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Imagine it’s the turn of the 20th century and you’ve settled into your beige carriage, wine glass in hand. You pull out a pen and notebook and jot down impressions of the mountains, rivers and steppes that pass by. Train travel fosters a greater connection to the land and fuels the imagination so it’s no surprise this mode of transport is experiencing a resurgence of popularity. Whether it’s a week-long journey across the largest country in the world or a few hours ride through the desert, here are seven epic rail adventures you need to experience in your lifetime.

1. The Trans-Siberian Railway, Russia

The idea of traversing this mammoth-sized country has captured the imagination of novelists, screenwriters and the moodily inclined in the century that the Trans-Siberian Railway has been in operation. The sight of the train winding through the tundra framed by snow-capped mountains leave quite the imprint. It’s a sturdy piece of machinery, having survived revolutions, wars and natural disasters. The 9,289km journey from Moscow to Vladivostok takes seven days to complete, along which the scenery changes dramatically, from birch forest to arid steppes to the taiga.

2. TranzAlpine, New Zealand

Unbeknown to some, the southern hemisphere is also home to picturesque alpine mountains that wouldn’t look out of place in a Swiss village. The scenery is best experienced aboard the five-hour Christchurch to Greymouth journey on the TranzAlpine, where, along the way, glacial rivers, beech rainforests and rolling hills tumble by. The train passes through the Otira Tunnel, which opened in 1923, to Arthur’s Pass. Many passengers disembark at Arthur’s Pass for its hiking trails while others continue to the final destination, Greymouth, for the rock formations and blowholes at nearby Punakaiki.

3. Rocky Mountaineer’s First Passage to the West, Canada

A land of glistening turquoise lakes, soaring mountains and twisting canyons, it’s hard not to be charmed by the Great White North. The two-day First Passage to the West route on the Rocky Mountaineer starts in Vancouver and makes a stop in the Kamloops before ending at Lake Louise in Banff. Order a glass of wine and enjoy the sight of raging whitewaters and mountain vistas sweeping past. In winter, there’s skiing in the Kamloops and during the warmer months, swimming, fishing and rock climbing. Once at Banff, go ice skating or soak in one of the many hot springs.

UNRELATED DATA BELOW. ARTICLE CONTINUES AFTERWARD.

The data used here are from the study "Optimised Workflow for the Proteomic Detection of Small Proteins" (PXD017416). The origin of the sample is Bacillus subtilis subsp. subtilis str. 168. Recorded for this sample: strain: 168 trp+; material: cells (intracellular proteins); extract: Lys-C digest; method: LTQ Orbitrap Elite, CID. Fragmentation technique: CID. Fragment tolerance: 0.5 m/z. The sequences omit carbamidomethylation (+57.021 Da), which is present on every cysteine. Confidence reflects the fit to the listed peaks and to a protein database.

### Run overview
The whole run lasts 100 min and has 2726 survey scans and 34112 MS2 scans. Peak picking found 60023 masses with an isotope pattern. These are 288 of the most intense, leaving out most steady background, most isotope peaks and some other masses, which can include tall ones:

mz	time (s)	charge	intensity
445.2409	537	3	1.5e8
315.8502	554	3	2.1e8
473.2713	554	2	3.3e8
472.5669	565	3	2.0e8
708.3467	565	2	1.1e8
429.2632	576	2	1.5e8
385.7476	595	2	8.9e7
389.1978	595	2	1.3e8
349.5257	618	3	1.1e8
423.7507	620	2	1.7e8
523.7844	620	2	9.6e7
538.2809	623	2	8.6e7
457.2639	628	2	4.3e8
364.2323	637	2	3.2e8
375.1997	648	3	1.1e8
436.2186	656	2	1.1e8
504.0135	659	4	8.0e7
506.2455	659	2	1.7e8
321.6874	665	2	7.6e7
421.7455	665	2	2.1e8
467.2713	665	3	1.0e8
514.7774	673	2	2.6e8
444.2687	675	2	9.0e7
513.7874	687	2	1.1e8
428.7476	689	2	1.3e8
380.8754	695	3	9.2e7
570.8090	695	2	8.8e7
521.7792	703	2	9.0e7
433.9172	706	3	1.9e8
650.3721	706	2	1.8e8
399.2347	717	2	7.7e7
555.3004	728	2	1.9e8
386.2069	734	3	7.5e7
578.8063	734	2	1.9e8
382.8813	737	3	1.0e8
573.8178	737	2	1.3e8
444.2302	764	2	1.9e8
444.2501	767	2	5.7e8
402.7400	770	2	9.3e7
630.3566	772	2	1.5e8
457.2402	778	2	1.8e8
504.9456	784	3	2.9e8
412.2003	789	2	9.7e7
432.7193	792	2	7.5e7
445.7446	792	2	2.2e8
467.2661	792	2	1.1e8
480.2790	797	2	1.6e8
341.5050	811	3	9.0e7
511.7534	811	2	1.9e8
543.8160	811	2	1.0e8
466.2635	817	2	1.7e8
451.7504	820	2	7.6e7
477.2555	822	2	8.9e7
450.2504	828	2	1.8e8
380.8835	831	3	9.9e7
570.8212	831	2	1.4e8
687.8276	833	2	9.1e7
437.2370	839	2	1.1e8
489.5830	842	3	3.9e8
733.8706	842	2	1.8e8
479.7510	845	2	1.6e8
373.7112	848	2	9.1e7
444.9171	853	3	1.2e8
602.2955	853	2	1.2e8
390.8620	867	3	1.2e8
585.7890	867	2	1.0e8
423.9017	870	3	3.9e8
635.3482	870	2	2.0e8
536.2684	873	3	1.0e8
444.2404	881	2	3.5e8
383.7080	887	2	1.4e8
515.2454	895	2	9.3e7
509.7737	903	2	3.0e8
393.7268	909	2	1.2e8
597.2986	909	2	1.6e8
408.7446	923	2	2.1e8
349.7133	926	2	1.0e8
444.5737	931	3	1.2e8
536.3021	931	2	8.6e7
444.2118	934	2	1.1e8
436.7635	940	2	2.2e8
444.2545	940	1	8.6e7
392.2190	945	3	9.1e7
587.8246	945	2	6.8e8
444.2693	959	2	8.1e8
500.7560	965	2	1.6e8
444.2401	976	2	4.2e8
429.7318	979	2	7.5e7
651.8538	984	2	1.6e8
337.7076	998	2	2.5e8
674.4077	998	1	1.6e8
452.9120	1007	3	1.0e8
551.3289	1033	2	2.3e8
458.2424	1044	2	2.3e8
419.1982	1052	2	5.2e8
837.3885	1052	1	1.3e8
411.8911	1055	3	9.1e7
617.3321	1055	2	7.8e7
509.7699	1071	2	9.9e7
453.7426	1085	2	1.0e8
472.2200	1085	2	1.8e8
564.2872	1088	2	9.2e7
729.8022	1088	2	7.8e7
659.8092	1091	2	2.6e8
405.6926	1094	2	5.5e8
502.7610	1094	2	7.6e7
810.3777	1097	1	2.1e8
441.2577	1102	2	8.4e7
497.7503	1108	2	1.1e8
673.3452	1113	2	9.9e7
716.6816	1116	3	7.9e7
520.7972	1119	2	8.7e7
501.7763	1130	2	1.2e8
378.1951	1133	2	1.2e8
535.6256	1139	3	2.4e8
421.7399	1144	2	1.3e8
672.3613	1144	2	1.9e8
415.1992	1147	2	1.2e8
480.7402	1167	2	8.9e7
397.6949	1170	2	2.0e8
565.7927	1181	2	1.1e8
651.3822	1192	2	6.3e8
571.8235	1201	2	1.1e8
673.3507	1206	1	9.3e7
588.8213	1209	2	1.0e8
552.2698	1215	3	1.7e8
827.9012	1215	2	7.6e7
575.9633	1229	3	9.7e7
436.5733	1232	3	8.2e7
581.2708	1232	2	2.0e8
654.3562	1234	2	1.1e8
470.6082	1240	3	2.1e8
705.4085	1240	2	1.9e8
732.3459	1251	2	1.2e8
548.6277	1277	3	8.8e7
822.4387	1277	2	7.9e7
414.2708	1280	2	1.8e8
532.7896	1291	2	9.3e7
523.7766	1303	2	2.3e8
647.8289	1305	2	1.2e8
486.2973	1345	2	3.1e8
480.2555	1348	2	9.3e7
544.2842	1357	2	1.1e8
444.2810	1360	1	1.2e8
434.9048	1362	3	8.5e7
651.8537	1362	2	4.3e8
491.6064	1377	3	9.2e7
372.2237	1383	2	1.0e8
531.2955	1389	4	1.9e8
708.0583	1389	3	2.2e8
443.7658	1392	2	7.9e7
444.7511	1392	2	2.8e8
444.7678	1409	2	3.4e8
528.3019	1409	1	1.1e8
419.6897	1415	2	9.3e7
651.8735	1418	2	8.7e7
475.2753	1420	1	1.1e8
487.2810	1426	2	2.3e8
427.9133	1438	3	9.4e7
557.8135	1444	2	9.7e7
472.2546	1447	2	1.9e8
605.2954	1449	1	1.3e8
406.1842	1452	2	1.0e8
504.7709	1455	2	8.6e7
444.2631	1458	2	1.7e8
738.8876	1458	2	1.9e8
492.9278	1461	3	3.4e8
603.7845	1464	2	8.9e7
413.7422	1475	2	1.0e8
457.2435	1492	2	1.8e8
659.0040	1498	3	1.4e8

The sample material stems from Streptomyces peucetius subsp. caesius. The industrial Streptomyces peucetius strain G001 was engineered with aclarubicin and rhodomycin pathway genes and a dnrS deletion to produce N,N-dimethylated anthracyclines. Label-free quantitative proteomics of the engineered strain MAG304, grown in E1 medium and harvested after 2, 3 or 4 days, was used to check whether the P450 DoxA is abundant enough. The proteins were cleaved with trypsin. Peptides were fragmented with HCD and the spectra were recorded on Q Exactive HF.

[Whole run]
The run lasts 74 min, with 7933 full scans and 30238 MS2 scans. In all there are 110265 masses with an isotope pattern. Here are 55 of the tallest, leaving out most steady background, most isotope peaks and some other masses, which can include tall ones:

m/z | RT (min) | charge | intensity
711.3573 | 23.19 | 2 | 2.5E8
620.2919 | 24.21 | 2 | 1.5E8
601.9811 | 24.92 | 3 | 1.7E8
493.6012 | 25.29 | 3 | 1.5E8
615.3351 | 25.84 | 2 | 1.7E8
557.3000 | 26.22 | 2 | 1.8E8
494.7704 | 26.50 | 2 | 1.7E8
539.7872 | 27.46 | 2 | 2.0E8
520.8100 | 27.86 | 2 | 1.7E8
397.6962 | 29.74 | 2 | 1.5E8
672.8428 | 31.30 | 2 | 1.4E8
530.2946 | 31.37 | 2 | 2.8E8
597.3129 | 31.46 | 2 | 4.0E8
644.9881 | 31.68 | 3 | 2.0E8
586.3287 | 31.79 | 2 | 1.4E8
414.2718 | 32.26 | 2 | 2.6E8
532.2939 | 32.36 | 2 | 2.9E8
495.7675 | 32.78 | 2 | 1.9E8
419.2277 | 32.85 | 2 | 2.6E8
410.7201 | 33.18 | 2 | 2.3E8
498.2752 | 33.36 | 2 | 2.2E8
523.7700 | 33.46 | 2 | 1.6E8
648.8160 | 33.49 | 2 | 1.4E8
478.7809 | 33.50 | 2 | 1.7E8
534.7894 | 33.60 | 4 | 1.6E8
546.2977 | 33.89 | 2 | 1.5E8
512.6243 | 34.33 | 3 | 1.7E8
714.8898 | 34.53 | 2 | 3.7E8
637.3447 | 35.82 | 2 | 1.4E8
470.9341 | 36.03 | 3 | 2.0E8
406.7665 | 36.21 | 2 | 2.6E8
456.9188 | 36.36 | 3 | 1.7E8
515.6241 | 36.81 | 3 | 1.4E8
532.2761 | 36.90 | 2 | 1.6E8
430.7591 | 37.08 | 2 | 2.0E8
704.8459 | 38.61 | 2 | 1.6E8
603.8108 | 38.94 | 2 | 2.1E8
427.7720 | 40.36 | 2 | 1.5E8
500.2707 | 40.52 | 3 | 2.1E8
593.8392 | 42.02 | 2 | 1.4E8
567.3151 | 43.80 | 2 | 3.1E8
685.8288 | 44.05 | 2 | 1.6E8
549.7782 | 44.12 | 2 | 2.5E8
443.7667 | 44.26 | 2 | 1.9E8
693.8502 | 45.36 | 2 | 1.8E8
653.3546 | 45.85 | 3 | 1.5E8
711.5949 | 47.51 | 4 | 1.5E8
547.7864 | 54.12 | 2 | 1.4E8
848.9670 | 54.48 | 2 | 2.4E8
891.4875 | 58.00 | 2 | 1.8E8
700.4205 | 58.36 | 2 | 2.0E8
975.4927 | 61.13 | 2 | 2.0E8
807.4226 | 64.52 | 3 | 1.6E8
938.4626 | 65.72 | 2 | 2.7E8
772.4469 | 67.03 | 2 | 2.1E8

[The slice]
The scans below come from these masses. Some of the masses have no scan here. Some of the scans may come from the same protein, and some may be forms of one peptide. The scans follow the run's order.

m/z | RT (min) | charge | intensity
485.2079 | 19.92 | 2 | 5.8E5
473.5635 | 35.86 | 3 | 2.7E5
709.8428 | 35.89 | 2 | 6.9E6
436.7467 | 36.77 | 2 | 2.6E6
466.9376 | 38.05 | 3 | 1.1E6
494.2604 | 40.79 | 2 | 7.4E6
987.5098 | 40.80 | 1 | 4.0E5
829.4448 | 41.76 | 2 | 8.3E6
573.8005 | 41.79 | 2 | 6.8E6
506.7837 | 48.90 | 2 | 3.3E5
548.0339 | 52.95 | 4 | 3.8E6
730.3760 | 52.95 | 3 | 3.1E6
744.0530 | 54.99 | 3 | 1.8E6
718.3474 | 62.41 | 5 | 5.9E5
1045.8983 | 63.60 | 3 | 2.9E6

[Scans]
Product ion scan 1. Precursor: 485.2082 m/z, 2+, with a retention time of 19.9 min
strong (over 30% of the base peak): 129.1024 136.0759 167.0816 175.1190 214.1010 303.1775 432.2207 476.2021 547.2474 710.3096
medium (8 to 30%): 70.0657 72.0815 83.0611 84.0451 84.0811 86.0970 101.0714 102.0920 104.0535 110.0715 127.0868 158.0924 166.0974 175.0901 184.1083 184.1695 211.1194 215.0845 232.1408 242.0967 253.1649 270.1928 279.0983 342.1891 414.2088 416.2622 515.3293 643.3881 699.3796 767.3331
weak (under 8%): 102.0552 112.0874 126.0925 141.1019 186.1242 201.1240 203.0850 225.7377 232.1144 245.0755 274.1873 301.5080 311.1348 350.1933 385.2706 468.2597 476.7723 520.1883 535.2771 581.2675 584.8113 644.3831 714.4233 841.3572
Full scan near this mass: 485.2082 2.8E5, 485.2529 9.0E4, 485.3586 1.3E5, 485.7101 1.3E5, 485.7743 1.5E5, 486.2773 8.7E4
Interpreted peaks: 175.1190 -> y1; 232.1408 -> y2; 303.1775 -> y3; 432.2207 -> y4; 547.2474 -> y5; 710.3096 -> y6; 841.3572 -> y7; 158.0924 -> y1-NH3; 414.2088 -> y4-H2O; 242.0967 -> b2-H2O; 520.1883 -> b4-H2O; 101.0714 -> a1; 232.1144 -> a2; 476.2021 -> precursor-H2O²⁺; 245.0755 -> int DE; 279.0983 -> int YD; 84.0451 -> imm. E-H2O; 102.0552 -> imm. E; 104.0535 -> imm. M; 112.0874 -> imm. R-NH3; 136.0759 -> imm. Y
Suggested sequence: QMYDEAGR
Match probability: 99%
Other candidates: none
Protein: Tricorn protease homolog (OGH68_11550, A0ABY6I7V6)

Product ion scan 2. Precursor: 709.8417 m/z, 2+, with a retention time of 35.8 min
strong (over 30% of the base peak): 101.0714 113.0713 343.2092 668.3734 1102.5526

4. The Ghan, Australia

The curious-sounding name of this train service is said to have come from Afghan camel drivers who arrived in Australia in the late 19th century. Service between Adelaide to Alice Springs on the Ghan started in 1929, making it easier to shuttle goods and livestock between the two cities, though the extension up north to Darwin wasn’t completed until 2004. The journey takes two days, though there are options to extend to six or eight. The brilliant red train chugs through the vast orange-ness of the outback, stopping in places such as Uluru and Katherine, and on the final leg to Darwin, the scenery morphs from arid desert to lush mangroves and watermelon plantations.

5. Rovos Rail’s Namibia Safari, South Africa

With carriages decked in dark wood panels, emerald carpets and floral maroon sofas, it’s easy to imagine the 1920s aboard the luxury Rovos Rail. The popular Namibia Safari route takes nine days to journey from Pretoria, South Africa, to Walvis Bay, Namibia. It stops in Kimberley, an important gold mining town in the 1870s before zipping through the transcended orange and gold-tinged dunes of Botswana’s Kalahari Desert. The desert gives way to the skyline of Windhoek, Namibia’s capital then turns sublime again upon its approach to the sand spits and tidal lagoons of Walvis Bay on the Atlantic.

6. Belmond Hiram Bingham, Peru

Kick back with a pisco sour and be serenaded by a live band aboard the elegant dark wood veneer coach modelled after 1920s Pullman carriages but with modern-type ceiling windows that peer up at the towering green mountains of the Peruvian countryside. Named after the American explorer Hiram Bingham who popularized Machu Picchu, the luxury line, launched in 2003, takes passengers from Cusco to Machu Picchu in three and a half hours. The Belmond Hiram Bingham runs along the Urubamba River to the Andes where the Incan citadel awaits.

7. The West Highland Line & the Jacobite Steam Train, Scotland

Passengers might recognise this as the train that brought Harry Potter and his friends from Platform 9 ¾ to Hogwarts. The real-life service starts in Glasgow and ends in Mallaig and takes just over 5 hours, though many people choose to get off at various stops, such as Oban or Fort William, and hop back on the train the next day. The iconic movie shot of the Hogwarts Express takes place over the Glenfinnan Viaduct when the black and red steam train appears to soar in the sky. From this bird’s-eye angle, there are also impressive views of Loch Shiel and Ben Nevis, the highest mountain the British Iles, which also appear in the film.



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